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Time to throw all your security in one box?

A survey shows more IT shops are considering multi-purpose security appliances. But it still may not be wise to stuff all your vendors in one box.

Matocha Associates' IT shop found it's easier to manage two multi-purpose security appliances when you're only dealing with one vendor per box. Its firewall, VPN, intrusion detection and gateway antivirus tools sit in one appliance from SonicWALL. The Oakbrook Terrace, Ill.-based company uses another from Trend Micro for Web, e-mail and spam filtering, plus additional antivirus protection.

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Keeping it to two large vendors means the company doesn't have to scramble to figure out what technology needs upgrading and which vendor needs to take care of it, IT director Jeffrey Jarzabek said. It's also more cost-efficient to keep the vendor count low.

Would Jarzabek ever consider cramming devices from several different vendors into one appliance? Not anytime soon.

"This would be like having a BMW with a Mercedes interior and Audi exterior," Jarzabek, whose firm specializes in architecture, engineering, general contracting and construction management, said in an e-mail interview. "It isn't going to happen because it's not cost effective and it isn't reliable. This is the solution: one appliance, one vendor; another appliance, another vendor."

If a new survey from New York-based research firm TheInfoPro Inc. is any indication, Jarzabek's skepticism is not universal. A majority of IT professionals the firm interviewed in March and April said they would like to have one appliance that incorporates the functions of multiple vendors. Regardless of how many vendors are in one box, the survey makes this much clear: More enterprise IT departments are thinking about using multi-faceted appliances than they were a year ago.

"Appliances are maturing and are getting easier to use," said Myron Kerstetter, senior vice president of TheInfoPro Inc. "The message of the survey is that because of this maturity, more people are considering acquiring an appliance than in the past."

TheInfoPro (TIP) interviewed 102 enterprise IT professionals across a variety of industries on behalf of San Jose, Calif.-based Secure Computing. The firm used enterprises that belong to its TIPNetwork as a primary source of contacts. Respondents were not told that Secure Computing was involved in the study. In many cases, Kerstetter said he spoke with people who don't have an appliance right now. But among them, he said, "There seems to be a strong interest."

Among the findings:

  • Almost 50% of respondents indicated "more" or "much more" interest in multi-function security appliances compared to a year ago.
  • A majority of respondents -- 55% -- said they'd prefer that functions on a single security appliance be from more than one vendor. Another 31% prefer that all functions come from one vendor while another 14% were neutral.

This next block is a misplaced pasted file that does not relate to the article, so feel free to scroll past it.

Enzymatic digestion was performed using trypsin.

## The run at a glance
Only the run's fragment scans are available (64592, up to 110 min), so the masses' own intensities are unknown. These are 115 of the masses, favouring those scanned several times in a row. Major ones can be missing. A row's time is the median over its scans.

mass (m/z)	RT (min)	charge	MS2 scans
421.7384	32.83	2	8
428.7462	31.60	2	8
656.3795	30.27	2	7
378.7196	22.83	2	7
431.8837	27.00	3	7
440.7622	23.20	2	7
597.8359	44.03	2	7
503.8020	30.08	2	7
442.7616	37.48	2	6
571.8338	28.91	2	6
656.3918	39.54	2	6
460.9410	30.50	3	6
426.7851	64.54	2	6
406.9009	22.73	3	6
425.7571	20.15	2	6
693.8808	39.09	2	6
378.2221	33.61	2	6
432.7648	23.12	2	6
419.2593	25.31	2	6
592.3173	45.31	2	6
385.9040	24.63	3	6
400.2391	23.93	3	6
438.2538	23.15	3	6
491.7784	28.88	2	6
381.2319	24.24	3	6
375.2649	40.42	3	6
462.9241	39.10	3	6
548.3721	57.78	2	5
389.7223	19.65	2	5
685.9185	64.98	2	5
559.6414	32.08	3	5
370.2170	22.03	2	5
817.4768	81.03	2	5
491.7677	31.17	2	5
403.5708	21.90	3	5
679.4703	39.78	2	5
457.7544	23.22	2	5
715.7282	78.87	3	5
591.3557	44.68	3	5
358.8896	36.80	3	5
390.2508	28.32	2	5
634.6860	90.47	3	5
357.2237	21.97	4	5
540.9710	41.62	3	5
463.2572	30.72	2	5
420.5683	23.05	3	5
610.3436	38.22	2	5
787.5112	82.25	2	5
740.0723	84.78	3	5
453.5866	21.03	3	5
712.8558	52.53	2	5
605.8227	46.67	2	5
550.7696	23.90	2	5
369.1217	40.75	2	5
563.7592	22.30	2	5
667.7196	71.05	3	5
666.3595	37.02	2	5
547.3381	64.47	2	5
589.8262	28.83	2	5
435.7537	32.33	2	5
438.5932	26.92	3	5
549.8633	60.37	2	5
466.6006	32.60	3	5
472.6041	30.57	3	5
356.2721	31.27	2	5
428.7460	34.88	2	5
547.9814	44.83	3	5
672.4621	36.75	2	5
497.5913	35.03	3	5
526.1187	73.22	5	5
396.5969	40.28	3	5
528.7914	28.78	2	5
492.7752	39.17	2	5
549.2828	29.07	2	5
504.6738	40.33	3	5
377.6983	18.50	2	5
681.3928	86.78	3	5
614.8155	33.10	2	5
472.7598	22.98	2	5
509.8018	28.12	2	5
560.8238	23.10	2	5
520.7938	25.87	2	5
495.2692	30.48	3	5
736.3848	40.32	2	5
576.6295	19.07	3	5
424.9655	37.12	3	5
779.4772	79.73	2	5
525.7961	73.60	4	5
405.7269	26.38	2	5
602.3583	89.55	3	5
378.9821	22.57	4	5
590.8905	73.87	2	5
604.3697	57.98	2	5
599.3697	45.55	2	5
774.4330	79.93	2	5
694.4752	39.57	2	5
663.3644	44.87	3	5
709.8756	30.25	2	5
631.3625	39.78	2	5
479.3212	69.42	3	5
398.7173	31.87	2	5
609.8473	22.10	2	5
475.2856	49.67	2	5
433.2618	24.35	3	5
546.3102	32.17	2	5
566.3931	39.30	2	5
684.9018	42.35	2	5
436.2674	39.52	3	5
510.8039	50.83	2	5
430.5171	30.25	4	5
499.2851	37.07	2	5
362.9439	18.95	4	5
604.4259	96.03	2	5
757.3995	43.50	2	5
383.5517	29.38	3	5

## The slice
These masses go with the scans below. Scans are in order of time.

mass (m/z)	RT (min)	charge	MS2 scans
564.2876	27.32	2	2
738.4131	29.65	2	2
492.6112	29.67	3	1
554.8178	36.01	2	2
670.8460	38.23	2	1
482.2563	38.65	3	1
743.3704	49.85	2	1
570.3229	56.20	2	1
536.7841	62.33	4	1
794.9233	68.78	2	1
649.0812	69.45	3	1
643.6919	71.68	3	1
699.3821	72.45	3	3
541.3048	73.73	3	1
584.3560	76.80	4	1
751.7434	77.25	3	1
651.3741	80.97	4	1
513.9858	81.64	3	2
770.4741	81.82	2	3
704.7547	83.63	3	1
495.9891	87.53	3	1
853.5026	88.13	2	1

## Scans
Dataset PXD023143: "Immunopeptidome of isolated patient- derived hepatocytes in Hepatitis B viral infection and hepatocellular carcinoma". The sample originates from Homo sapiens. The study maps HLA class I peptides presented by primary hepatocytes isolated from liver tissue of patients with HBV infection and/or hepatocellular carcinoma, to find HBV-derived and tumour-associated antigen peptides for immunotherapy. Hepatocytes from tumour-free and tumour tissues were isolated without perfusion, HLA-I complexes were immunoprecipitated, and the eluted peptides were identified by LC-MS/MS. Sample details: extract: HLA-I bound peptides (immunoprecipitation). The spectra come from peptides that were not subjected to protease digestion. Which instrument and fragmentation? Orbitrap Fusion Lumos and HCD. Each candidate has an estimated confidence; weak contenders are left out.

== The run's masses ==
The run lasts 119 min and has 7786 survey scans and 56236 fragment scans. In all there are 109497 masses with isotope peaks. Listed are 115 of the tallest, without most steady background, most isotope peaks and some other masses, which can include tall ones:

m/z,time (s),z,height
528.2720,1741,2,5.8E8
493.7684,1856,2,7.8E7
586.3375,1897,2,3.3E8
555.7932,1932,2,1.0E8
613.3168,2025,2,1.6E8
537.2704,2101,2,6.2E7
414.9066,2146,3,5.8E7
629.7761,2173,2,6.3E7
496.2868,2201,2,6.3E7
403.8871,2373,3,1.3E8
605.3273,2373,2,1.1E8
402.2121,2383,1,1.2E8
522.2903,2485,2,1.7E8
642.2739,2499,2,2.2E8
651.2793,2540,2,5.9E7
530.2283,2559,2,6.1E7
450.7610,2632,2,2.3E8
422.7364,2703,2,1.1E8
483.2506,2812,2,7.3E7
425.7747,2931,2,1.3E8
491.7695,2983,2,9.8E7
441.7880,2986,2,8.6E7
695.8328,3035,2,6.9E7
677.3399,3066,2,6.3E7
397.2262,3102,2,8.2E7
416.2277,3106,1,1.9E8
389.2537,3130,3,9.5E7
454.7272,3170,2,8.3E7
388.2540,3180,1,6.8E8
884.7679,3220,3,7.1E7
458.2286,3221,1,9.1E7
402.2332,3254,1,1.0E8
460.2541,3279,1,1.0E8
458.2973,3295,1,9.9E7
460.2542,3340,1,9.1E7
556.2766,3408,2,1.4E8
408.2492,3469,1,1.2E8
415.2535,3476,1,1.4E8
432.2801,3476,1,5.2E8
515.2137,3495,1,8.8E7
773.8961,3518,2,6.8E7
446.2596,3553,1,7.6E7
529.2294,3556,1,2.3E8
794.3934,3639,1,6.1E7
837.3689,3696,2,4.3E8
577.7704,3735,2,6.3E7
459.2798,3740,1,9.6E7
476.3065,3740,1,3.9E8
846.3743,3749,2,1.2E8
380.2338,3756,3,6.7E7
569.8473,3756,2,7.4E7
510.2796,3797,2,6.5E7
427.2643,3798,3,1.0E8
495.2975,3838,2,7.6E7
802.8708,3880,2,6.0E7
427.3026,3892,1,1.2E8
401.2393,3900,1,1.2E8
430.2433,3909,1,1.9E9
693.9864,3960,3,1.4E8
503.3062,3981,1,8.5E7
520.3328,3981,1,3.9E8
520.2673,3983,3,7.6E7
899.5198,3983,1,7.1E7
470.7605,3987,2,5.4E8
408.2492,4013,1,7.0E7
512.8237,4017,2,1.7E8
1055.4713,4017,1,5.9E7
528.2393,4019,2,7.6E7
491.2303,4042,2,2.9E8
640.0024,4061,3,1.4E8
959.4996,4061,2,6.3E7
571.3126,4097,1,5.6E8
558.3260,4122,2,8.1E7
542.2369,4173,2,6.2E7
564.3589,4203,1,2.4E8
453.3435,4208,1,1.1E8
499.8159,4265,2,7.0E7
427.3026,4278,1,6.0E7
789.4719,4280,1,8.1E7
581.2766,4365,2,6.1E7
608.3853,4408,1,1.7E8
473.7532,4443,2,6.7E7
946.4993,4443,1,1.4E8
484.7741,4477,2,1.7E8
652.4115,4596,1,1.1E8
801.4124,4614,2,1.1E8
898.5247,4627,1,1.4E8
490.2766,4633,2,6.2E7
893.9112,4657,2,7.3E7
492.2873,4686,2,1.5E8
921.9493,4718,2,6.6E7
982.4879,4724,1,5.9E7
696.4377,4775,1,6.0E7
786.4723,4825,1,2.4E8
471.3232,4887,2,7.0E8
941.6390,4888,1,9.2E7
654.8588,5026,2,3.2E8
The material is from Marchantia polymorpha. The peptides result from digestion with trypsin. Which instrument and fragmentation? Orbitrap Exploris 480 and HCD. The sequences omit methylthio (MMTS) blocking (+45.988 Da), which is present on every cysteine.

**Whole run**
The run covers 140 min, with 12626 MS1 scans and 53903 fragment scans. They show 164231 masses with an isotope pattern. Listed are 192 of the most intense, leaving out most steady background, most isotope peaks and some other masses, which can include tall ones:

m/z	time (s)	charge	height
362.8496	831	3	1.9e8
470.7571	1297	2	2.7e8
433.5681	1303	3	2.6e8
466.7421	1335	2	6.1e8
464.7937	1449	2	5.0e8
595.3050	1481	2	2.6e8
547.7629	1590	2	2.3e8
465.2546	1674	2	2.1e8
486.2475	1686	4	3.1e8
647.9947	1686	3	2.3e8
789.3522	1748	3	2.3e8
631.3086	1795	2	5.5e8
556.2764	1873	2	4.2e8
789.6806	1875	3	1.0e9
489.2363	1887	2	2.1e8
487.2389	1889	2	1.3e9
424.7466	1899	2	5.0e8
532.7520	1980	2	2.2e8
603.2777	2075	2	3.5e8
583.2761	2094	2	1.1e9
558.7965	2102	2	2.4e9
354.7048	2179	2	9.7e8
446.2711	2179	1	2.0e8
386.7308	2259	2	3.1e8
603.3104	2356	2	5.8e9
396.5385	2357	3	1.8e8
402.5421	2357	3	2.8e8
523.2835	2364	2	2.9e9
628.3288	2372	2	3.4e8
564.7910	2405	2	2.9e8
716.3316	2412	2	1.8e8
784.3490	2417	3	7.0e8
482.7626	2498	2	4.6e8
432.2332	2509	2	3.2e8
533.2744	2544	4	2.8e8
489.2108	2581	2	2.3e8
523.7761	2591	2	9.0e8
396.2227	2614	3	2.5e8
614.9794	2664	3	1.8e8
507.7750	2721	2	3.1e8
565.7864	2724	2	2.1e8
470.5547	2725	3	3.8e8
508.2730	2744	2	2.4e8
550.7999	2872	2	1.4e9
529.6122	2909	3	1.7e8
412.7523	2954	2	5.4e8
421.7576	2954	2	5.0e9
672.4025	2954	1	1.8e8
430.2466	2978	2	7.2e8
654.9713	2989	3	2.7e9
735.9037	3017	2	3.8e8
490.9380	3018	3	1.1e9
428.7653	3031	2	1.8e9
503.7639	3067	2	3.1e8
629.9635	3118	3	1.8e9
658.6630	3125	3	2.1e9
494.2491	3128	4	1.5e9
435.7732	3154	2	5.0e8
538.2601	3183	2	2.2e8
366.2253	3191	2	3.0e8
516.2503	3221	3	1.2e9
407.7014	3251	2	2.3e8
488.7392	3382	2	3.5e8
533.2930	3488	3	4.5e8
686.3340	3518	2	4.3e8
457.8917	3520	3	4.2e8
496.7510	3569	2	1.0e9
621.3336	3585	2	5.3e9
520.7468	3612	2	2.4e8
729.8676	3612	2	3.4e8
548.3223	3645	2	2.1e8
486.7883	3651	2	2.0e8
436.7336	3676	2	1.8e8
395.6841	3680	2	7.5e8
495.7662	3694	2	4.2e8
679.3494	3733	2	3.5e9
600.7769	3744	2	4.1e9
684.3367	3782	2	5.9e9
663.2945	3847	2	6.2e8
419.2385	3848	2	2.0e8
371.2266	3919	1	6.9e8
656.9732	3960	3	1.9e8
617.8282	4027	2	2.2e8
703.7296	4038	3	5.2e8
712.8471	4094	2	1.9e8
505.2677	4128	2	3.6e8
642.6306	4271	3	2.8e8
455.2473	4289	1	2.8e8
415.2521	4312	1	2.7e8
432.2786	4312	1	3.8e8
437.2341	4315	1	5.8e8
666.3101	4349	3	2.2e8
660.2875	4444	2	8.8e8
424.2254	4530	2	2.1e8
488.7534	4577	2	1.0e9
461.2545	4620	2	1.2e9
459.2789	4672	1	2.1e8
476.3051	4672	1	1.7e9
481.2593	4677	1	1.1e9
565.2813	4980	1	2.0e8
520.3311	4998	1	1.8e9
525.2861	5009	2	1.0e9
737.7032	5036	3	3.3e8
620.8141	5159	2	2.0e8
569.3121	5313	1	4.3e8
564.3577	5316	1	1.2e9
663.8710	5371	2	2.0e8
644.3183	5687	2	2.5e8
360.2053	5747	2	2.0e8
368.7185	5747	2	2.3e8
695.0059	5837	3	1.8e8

• More than 60% voiced some or serious consideration about using a security appliance for multiple security functions; another 10% already do or plan to.
  • More than 70% rated a single management interface, integrated reports and lower costs as somewhat or very important factors in a security appliance.
  • Most were not concerned about using fewer security vendors. Just over a third said it is somewhat or very important to use fewer.
  • A "very large majority" of enterprises use more than a single vendor of information security products. Forty-two percent use six to 10 vendors; 40% use five vendors or less.
  • Less than 20% had definite plans to decrease the number of security vendors they use; another 15% said they might decrease their number.

    Noting that 42% of respondents said they use six or more vendors and that 66% said they won't reduce the number of vendors they how have, Jarzabek said, "Having that many vendors is not beneficial to the bottom line… How is the management of them going? Not good? I didn't think so!"

    Skeptics of all-in-one appliances have argued the machines aren't as simple as they appear on the outside. What's an IT practitioner to do when a glitch crops up in such an all-encompassing machine? Critics say it's much more difficult to address the problem when the affected software is buried in the belly of a big appliance.

    But Kerstetter said that concern appears to be easing. One analogy is that in the old days, an IT administrator would need a hard hat and screwdriver to fix something run amuck within an appliance. Now, Kerstetter said, "Technology has matured and fixing a problem is as easy as pressing a button and rebooting."

    Paul DeBernarbi, director of product marketing for Secure Computing, agreed. "The technology has caught up with demand," he said. "Today's hardware and software is such that you can have one platform that can deliver on multiple needs."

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